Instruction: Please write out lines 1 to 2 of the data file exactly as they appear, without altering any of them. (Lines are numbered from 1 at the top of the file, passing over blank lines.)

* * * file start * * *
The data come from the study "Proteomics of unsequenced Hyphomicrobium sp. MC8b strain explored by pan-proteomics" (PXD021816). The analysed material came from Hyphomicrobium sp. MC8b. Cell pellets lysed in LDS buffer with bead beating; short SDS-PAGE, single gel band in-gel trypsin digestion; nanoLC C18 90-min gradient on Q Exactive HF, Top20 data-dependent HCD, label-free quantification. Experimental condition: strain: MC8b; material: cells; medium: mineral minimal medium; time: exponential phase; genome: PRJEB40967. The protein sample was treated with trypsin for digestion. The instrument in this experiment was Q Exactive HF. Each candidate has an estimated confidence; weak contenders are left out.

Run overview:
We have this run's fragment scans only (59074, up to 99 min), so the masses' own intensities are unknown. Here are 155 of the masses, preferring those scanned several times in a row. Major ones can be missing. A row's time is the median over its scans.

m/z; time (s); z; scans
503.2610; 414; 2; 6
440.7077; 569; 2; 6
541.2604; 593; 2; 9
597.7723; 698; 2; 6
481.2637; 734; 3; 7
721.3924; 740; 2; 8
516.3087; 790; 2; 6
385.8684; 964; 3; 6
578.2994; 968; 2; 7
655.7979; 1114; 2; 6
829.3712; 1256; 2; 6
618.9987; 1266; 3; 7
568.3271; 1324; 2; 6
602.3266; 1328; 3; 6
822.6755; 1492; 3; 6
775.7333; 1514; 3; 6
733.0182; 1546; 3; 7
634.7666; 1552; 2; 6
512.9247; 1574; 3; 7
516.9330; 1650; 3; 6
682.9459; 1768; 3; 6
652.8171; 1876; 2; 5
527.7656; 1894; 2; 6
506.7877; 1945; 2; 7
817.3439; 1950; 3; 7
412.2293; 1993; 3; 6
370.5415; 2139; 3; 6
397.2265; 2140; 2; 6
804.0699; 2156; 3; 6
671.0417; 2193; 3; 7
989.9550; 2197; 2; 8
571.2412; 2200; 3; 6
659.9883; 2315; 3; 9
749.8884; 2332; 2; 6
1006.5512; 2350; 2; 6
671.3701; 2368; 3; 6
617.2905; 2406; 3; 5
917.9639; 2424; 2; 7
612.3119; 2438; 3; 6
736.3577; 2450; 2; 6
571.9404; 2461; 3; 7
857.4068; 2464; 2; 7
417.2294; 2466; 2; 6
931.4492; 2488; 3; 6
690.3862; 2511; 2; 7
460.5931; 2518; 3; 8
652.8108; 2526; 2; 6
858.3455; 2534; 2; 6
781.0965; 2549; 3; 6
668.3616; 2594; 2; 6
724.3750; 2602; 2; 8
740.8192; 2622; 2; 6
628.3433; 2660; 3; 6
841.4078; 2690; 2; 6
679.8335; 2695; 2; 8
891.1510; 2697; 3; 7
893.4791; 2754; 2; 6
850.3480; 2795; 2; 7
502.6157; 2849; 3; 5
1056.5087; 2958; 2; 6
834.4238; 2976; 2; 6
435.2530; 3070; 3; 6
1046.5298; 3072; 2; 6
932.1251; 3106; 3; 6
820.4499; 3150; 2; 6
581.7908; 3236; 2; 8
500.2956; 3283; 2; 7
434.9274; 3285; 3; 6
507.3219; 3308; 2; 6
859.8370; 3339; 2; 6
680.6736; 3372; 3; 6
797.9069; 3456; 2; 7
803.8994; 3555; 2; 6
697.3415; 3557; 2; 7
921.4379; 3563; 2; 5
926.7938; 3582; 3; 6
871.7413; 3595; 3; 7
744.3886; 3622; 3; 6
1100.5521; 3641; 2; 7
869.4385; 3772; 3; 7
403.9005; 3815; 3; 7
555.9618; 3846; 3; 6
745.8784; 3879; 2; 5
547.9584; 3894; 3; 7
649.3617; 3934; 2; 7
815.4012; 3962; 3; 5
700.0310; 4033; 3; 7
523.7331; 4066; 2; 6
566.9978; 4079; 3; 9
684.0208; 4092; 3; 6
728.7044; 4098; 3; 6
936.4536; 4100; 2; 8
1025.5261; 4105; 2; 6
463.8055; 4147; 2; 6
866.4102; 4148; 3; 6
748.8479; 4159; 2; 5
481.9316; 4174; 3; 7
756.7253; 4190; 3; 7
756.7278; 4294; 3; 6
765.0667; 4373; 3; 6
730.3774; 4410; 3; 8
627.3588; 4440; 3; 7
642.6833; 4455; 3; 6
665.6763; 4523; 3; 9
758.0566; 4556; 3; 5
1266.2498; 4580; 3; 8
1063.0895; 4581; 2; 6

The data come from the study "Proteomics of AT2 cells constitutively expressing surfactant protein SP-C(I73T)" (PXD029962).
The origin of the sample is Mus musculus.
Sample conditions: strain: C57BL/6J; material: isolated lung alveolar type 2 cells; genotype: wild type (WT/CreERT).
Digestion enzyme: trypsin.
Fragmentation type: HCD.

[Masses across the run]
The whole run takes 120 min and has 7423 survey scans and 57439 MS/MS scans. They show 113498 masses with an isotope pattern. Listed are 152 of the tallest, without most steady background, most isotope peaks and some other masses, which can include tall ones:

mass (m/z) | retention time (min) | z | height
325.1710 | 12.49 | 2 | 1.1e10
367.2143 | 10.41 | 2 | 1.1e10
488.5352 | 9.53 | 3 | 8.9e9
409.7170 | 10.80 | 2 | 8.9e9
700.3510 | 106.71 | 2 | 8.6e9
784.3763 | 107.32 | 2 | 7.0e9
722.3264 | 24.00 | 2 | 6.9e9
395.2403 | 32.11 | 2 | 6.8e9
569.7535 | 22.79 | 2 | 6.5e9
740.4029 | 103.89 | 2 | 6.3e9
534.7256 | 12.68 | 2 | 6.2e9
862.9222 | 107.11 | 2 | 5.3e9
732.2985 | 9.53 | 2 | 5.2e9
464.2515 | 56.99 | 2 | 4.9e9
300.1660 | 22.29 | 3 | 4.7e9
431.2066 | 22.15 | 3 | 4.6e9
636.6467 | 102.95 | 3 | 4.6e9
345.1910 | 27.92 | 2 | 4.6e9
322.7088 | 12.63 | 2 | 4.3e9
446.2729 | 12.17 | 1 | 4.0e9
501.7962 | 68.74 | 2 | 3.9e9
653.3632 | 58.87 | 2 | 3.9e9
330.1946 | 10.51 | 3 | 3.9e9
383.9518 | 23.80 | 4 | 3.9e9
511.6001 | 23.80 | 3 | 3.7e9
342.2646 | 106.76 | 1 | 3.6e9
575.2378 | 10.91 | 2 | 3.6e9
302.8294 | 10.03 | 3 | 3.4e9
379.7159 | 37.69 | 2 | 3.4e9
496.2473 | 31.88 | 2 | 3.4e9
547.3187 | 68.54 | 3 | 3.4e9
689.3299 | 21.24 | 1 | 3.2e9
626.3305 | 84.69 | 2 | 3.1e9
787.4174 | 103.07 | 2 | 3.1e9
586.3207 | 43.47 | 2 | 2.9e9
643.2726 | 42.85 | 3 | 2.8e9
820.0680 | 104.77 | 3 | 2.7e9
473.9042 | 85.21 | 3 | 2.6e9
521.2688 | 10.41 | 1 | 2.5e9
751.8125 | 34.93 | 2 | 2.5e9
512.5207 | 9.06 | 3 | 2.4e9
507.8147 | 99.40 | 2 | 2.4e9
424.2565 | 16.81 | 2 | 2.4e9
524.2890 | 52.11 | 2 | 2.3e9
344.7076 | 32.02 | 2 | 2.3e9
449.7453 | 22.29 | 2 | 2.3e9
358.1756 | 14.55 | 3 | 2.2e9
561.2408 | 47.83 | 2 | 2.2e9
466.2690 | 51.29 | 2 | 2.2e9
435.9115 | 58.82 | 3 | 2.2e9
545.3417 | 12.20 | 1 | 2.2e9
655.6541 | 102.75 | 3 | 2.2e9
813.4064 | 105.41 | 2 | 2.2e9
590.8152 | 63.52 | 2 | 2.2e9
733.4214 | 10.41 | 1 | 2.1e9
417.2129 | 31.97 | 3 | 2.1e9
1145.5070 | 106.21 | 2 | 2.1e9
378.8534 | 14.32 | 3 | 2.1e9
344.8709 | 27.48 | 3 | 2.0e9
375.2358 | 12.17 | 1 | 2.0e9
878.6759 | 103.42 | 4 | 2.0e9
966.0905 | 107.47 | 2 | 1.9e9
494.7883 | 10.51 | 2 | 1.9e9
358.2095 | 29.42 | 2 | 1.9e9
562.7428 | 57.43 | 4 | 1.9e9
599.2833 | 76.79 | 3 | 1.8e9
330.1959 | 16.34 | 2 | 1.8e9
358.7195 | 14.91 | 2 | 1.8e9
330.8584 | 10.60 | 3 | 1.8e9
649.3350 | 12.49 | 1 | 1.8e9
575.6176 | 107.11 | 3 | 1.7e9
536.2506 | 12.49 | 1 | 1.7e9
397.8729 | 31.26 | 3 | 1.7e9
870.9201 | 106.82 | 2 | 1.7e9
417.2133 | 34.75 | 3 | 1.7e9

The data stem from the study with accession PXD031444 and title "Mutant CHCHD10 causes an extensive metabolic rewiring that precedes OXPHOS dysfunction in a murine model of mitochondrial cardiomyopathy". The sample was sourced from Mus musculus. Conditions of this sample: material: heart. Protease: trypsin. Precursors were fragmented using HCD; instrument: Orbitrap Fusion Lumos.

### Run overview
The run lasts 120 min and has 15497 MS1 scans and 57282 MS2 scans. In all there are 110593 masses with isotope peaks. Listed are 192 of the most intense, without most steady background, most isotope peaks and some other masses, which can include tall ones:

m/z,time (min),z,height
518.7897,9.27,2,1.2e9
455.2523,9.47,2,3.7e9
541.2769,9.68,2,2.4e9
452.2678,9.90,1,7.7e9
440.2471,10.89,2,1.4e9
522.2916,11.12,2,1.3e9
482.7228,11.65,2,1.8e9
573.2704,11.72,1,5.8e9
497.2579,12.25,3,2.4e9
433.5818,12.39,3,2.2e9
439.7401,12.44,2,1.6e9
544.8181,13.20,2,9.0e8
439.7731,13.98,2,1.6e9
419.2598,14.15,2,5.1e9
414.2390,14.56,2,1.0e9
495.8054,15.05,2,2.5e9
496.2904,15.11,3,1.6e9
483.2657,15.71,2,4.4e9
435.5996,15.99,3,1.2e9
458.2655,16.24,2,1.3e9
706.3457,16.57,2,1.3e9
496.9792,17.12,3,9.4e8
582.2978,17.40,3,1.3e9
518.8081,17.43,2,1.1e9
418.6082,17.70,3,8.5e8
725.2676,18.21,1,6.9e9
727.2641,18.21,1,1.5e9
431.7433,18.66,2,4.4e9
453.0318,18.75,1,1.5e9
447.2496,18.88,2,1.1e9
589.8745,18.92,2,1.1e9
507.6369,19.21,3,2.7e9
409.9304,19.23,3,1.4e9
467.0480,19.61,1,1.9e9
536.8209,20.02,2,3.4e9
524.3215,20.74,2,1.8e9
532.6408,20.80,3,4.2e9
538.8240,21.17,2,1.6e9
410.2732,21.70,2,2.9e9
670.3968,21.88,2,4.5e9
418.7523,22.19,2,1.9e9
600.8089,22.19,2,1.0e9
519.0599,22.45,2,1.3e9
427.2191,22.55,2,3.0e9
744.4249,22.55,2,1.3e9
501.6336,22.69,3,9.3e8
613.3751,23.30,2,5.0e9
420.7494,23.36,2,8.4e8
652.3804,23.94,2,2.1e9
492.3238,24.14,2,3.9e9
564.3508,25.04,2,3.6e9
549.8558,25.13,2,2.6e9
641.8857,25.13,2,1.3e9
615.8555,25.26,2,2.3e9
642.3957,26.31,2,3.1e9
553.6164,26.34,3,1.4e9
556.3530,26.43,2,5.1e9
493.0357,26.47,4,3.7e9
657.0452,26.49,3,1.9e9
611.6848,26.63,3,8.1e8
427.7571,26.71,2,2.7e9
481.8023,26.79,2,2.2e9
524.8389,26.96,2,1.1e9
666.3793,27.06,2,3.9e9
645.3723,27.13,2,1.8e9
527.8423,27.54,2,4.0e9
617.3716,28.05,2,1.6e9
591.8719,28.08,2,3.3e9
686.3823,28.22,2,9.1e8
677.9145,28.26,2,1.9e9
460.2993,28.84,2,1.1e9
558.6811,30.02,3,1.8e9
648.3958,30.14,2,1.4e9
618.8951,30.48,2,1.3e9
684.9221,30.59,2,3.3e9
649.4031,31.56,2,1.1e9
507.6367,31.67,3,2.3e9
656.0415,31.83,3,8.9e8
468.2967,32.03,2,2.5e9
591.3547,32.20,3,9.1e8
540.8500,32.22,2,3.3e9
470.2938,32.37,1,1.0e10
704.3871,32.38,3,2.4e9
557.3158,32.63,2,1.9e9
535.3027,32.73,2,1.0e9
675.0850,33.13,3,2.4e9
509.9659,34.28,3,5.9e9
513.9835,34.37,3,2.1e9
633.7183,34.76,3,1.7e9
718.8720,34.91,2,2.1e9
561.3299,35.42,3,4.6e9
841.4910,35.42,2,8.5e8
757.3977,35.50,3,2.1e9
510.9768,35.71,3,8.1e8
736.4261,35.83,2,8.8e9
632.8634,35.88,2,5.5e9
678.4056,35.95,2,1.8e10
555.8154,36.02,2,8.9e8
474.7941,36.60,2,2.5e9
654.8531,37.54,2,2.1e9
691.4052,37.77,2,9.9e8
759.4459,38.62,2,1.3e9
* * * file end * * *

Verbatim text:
The data come from the study "Proteomics of unsequenced Hyphomicrobium sp. MC8b strain explored by pan-proteomics" (PXD021816). The analysed material came from Hyphomicrobium sp. MC8b. Cell pellets lysed in LDS buffer with bead beating; short SDS-PAGE, single gel band in-gel trypsin digestion; nanoLC C18 90-min gradient on Q Exactive HF, Top20 data-dependent HCD, label-free quantification. Experimental condition: strain: MC8b; material: cells; medium: mineral minimal medium; time: exponential phase; genome: PRJEB40967. The protein sample was treated with trypsin for digestion. The instrument in this experiment was Q Exactive HF. Each candidate has an estimated confidence; weak contenders are left out.

Run overview: